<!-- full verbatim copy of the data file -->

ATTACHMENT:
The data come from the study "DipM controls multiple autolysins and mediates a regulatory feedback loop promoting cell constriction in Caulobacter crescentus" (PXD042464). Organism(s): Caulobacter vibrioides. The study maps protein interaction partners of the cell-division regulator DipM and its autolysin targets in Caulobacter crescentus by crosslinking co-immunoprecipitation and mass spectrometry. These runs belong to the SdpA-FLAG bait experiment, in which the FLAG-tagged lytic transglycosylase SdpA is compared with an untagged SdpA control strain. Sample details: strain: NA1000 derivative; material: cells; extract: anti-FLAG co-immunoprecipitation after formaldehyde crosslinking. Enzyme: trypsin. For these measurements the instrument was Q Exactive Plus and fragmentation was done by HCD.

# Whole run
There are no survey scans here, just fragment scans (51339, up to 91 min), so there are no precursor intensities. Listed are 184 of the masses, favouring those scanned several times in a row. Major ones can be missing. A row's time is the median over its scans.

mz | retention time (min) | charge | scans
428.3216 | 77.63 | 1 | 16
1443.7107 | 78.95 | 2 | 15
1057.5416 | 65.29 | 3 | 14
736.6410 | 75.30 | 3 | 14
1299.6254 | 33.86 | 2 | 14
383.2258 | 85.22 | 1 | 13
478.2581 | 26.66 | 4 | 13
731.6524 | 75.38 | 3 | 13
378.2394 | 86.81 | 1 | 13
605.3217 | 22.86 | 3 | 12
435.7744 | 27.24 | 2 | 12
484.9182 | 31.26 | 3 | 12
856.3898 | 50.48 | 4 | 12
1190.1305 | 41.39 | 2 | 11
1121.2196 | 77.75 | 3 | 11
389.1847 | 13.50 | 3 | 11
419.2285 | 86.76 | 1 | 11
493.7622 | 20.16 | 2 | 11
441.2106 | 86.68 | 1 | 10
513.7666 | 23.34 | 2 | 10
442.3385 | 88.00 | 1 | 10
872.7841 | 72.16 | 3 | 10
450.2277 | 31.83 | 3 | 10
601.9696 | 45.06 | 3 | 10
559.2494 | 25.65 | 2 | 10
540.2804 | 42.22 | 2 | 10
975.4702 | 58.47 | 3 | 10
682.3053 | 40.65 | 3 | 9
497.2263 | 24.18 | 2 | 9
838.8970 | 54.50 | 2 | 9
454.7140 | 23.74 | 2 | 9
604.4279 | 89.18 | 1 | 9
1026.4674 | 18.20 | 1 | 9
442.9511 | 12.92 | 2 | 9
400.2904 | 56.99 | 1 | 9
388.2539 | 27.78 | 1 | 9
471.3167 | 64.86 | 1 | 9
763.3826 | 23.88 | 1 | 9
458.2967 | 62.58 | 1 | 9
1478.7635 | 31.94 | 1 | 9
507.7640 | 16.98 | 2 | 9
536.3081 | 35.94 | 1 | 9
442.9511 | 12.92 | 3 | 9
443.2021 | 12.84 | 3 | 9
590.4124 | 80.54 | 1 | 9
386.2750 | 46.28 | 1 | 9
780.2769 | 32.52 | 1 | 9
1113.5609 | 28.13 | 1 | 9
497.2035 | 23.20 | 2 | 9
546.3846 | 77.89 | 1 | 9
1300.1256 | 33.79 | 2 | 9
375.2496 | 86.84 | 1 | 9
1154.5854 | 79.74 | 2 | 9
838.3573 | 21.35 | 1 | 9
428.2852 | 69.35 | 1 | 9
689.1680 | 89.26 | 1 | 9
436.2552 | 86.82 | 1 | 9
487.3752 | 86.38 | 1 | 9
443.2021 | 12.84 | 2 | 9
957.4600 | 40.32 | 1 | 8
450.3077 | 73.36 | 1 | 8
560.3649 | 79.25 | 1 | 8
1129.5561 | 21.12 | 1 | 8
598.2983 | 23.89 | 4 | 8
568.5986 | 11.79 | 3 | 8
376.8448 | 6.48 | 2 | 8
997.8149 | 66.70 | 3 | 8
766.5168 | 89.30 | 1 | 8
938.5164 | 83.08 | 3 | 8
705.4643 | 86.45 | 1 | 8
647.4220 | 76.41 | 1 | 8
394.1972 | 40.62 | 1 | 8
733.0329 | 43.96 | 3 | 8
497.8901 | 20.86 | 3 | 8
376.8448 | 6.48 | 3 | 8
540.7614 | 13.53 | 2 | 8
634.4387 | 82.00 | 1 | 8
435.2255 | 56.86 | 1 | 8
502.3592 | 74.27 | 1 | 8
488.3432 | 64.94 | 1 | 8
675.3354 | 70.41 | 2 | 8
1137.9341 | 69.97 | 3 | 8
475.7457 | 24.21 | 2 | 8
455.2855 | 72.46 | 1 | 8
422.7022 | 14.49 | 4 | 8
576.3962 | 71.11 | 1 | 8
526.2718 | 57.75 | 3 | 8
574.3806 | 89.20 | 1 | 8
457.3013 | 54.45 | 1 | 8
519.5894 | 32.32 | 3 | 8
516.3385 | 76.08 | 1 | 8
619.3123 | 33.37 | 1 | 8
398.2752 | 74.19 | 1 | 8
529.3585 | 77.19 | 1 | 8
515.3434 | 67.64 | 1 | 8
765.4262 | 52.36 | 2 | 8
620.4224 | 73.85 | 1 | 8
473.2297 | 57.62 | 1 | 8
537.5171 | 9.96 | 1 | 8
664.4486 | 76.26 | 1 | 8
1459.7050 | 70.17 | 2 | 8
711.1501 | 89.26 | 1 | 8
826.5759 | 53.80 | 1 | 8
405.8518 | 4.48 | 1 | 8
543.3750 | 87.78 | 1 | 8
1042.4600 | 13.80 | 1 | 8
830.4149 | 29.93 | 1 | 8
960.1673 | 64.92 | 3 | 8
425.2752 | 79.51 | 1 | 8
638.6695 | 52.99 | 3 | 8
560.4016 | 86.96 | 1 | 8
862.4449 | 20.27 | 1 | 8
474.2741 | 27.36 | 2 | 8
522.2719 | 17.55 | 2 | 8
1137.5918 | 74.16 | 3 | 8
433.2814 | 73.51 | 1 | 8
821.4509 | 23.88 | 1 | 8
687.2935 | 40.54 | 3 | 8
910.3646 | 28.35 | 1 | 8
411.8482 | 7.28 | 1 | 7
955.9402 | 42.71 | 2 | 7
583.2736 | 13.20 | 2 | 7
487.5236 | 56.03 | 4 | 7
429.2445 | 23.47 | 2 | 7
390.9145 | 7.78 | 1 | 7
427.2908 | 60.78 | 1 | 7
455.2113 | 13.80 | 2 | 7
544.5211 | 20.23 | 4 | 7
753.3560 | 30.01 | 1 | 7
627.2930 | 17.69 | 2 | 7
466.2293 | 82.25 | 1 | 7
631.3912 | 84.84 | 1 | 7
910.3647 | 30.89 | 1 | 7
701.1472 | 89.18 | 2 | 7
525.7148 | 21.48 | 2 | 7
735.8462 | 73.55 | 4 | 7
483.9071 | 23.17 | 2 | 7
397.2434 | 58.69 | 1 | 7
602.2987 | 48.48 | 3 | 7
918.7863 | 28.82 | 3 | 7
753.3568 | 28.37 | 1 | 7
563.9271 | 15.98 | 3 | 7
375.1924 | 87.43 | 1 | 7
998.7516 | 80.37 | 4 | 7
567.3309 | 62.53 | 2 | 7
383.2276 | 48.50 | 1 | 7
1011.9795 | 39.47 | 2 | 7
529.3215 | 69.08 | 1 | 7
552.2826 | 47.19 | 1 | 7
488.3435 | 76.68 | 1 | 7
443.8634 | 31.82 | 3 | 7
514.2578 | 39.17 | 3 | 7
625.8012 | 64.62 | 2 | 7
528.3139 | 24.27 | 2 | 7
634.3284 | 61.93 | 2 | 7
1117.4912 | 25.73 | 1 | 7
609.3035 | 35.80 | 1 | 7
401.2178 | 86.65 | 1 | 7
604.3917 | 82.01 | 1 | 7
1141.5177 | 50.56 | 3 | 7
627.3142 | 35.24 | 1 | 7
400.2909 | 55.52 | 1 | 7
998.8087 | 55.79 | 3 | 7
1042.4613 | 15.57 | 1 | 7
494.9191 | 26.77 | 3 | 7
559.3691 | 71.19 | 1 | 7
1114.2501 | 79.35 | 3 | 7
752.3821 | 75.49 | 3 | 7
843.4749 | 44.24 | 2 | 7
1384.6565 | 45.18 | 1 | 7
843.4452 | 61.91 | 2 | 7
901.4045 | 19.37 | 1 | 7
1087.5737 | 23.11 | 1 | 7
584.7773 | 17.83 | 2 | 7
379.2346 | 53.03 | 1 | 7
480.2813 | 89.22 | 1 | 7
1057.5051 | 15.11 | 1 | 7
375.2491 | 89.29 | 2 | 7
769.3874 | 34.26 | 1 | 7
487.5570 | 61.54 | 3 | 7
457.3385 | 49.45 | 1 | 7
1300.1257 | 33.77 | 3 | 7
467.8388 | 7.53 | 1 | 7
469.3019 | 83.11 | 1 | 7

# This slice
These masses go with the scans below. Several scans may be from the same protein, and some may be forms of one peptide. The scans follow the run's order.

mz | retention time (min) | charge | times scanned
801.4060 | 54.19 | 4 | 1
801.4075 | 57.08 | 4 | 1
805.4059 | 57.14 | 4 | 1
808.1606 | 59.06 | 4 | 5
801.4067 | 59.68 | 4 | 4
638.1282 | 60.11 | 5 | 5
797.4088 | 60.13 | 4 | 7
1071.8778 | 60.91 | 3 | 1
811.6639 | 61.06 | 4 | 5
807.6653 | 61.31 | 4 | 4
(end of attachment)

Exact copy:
The data come from the study "DipM controls multiple autolysins and mediates a regulatory feedback loop promoting cell constriction in Caulobacter crescentus" (PXD042464). Organism(s): Caulobacter vibrioides. The study maps protein interaction partners of the cell-division regulator DipM and its autolysin targets in Caulobacter crescentus by crosslinking co-immunoprecipitation and mass spectrometry. These runs belong to the SdpA-FLAG bait experiment, in which the FLAG-tagged lytic transglycosylase SdpA is compared with an untagged SdpA control strain. Sample details: strain: NA1000 derivative; material: cells; extract: anti-FLAG co-immunoprecipitation after formaldehyde crosslinking. Enzyme: trypsin. For these measurements the instrument was Q Exactive Plus and fragmentation was done by HCD.

# Whole run
There are no survey scans here, just fragment scans (51339, up to 91 min), so there are no precursor intensities. Listed are 184 of the masses, favouring those scanned several times in a row. Major ones can be missing. A row's time is the median over its scans.

mz | retention time (min) | charge | scans
428.3216 | 77.63 | 1 | 16
1443.7107 | 78.95 | 2 | 15
1057.5416 | 65.29 | 3 | 14
736.6410 | 75.30 | 3 | 14
1299.6254 | 33.86 | 2 | 14
383.2258 | 85.22 | 1 | 13
478.2581 | 26.66 | 4 | 13
731.6524 | 75.38 | 3 | 13
378.2394 | 86.81 | 1 | 13
605.3217 | 22.86 | 3 | 12
435.7744 | 27.24 | 2 | 12
484.9182 | 31.26 | 3 | 12
856.3898 | 50.48 | 4 | 12
1190.1305 | 41.39 | 2 | 11
1121.2196 | 77.75 | 3 | 11
389.1847 | 13.50 | 3 | 11
419.2285 | 86.76 | 1 | 11
493.7622 | 20.16 | 2 | 11
441.2106 | 86.68 | 1 | 10
513.7666 | 23.34 | 2 | 10
442.3385 | 88.00 | 1 | 10
872.7841 | 72.16 | 3 | 10
450.2277 | 31.83 | 3 | 10
601.9696 | 45.06 | 3 | 10
559.2494 | 25.65 | 2 | 10
540.2804 | 42.22 | 2 | 10
975.4702 | 58.47 | 3 | 10
682.3053 | 40.65 | 3 | 9
497.2263 | 24.18 | 2 | 9
838.8970 | 54.50 | 2 | 9
454.7140 | 23.74 | 2 | 9
604.4279 | 89.18 | 1 | 9
1026.4674 | 18.20 | 1 | 9
442.9511 | 12.92 | 2 | 9
400.2904 | 56.99 | 1 | 9
388.2539 | 27.78 | 1 | 9
471.3167 | 64.86 | 1 | 9
763.3826 | 23.88 | 1 | 9
458.2967 | 62.58 | 1 | 9
1478.7635 | 31.94 | 1 | 9
507.7640 | 16.98 | 2 | 9
536.3081 | 35.94 | 1 | 9
442.9511 | 12.92 | 3 | 9
443.2021 | 12.84 | 3 | 9
590.4124 | 80.54 | 1 | 9
386.2750 | 46.28 | 1 | 9
780.2769 | 32.52 | 1 | 9
1113.5609 | 28.13 | 1 | 9
497.2035 | 23.20 | 2 | 9
546.3846 | 77.89 | 1 | 9
1300.1256 | 33.79 | 2 | 9
375.2496 | 86.84 | 1 | 9
1154.5854 | 79.74 | 2 | 9
838.3573 | 21.35 | 1 | 9
428.2852 | 69.35 | 1 | 9
689.1680 | 89.26 | 1 | 9
436.2552 | 86.82 | 1 | 9
487.3752 | 86.38 | 1 | 9
443.2021 | 12.84 | 2 | 9
957.4600 | 40.32 | 1 | 8
450.3077 | 73.36 | 1 | 8
560.3649 | 79.25 | 1 | 8
1129.5561 | 21.12 | 1 | 8
598.2983 | 23.89 | 4 | 8
568.5986 | 11.79 | 3 | 8
376.8448 | 6.48 | 2 | 8
997.8149 | 66.70 | 3 | 8
766.5168 | 89.30 | 1 | 8
938.5164 | 83.08 | 3 | 8
705.4643 | 86.45 | 1 | 8
647.4220 | 76.41 | 1 | 8
394.1972 | 40.62 | 1 | 8
733.0329 | 43.96 | 3 | 8
497.8901 | 20.86 | 3 | 8
376.8448 | 6.48 | 3 | 8
540.7614 | 13.53 | 2 | 8
634.4387 | 82.00 | 1 | 8
435.2255 | 56.86 | 1 | 8
502.3592 | 74.27 | 1 | 8
488.3432 | 64.94 | 1 | 8
675.3354 | 70.41 | 2 | 8
1137.9341 | 69.97 | 3 | 8
475.7457 | 24.21 | 2 | 8
455.2855 | 72.46 | 1 | 8
422.7022 | 14.49 | 4 | 8
576.3962 | 71.11 | 1 | 8
526.2718 | 57.75 | 3 | 8
574.3806 | 89.20 | 1 | 8
457.3013 | 54.45 | 1 | 8
519.5894 | 32.32 | 3 | 8
516.3385 | 76.08 | 1 | 8
619.3123 | 33.37 | 1 | 8
398.2752 | 74.19 | 1 | 8
529.3585 | 77.19 | 1 | 8
515.3434 | 67.64 | 1 | 8
765.4262 | 52.36 | 2 | 8
620.4224 | 73.85 | 1 | 8
473.2297 | 57.62 | 1 | 8
537.5171 | 9.96 | 1 | 8
664.4486 | 76.26 | 1 | 8
1459.7050 | 70.17 | 2 | 8
711.1501 | 89.26 | 1 | 8
826.5759 | 53.80 | 1 | 8
405.8518 | 4.48 | 1 | 8
543.3750 | 87.78 | 1 | 8
1042.4600 | 13.80 | 1 | 8
830.4149 | 29.93 | 1 | 8
960.1673 | 64.92 | 3 | 8
425.2752 | 79.51 | 1 | 8
638.6695 | 52.99 | 3 | 8
560.4016 | 86.96 | 1 | 8
862.4449 | 20.27 | 1 | 8
474.2741 | 27.36 | 2 | 8
522.2719 | 17.55 | 2 | 8
1137.5918 | 74.16 | 3 | 8
433.2814 | 73.51 | 1 | 8
821.4509 | 23.88 | 1 | 8
687.2935 | 40.54 | 3 | 8
910.3646 | 28.35 | 1 | 8
411.8482 | 7.28 | 1 | 7
955.9402 | 42.71 | 2 | 7
583.2736 | 13.20 | 2 | 7
487.5236 | 56.03 | 4 | 7
429.2445 | 23.47 | 2 | 7
390.9145 | 7.78 | 1 | 7
427.2908 | 60.78 | 1 | 7
455.2113 | 13.80 | 2 | 7
544.5211 | 20.23 | 4 | 7
753.3560 | 30.01 | 1 | 7
627.2930 | 17.69 | 2 | 7
466.2293 | 82.25 | 1 | 7
631.3912 | 84.84 | 1 | 7
910.3647 | 30.89 | 1 | 7
701.1472 | 89.18 | 2 | 7
525.7148 | 21.48 | 2 | 7
735.8462 | 73.55 | 4 | 7
483.9071 | 23.17 | 2 | 7
397.2434 | 58.69 | 1 | 7
602.2987 | 48.48 | 3 | 7
918.7863 | 28.82 | 3 | 7
753.3568 | 28.37 | 1 | 7
563.9271 | 15.98 | 3 | 7
375.1924 | 87.43 | 1 | 7
998.7516 | 80.37 | 4 | 7
567.3309 | 62.53 | 2 | 7
383.2276 | 48.50 | 1 | 7
1011.9795 | 39.47 | 2 | 7
529.3215 | 69.08 | 1 | 7
552.2826 | 47.19 | 1 | 7
488.3435 | 76.68 | 1 | 7
443.8634 | 31.82 | 3 | 7
514.2578 | 39.17 | 3 | 7
625.8012 | 64.62 | 2 | 7
528.3139 | 24.27 | 2 | 7
634.3284 | 61.93 | 2 | 7
1117.4912 | 25.73 | 1 | 7
609.3035 | 35.80 | 1 | 7
401.2178 | 86.65 | 1 | 7
604.3917 | 82.01 | 1 | 7
1141.5177 | 50.56 | 3 | 7
627.3142 | 35.24 | 1 | 7
400.2909 | 55.52 | 1 | 7
998.8087 | 55.79 | 3 | 7
1042.4613 | 15.57 | 1 | 7
494.9191 | 26.77 | 3 | 7
559.3691 | 71.19 | 1 | 7
1114.2501 | 79.35 | 3 | 7
752.3821 | 75.49 | 3 | 7
843.4749 | 44.24 | 2 | 7
1384.6565 | 45.18 | 1 | 7
843.4452 | 61.91 | 2 | 7
901.4045 | 19.37 | 1 | 7
1087.5737 | 23.11 | 1 | 7
584.7773 | 17.83 | 2 | 7
379.2346 | 53.03 | 1 | 7
480.2813 | 89.22 | 1 | 7
1057.5051 | 15.11 | 1 | 7
375.2491 | 89.29 | 2 | 7
769.3874 | 34.26 | 1 | 7
487.5570 | 61.54 | 3 | 7
457.3385 | 49.45 | 1 | 7
1300.1257 | 33.77 | 3 | 7
467.8388 | 7.53 | 1 | 7
469.3019 | 83.11 | 1 | 7

# This slice
These masses go with the scans below. Several scans may be from the same protein, and some may be forms of one peptide. The scans follow the run's order.

mz | retention time (min) | charge | times scanned
801.4060 | 54.19 | 4 | 1
801.4075 | 57.08 | 4 | 1
805.4059 | 57.14 | 4 | 1
808.1606 | 59.06 | 4 | 5
801.4067 | 59.68 | 4 | 4
638.1282 | 60.11 | 5 | 5
797.4088 | 60.13 | 4 | 7
1071.8778 | 60.91 | 3 | 1
811.6639 | 61.06 | 4 | 5
807.6653 | 61.31 | 4 | 4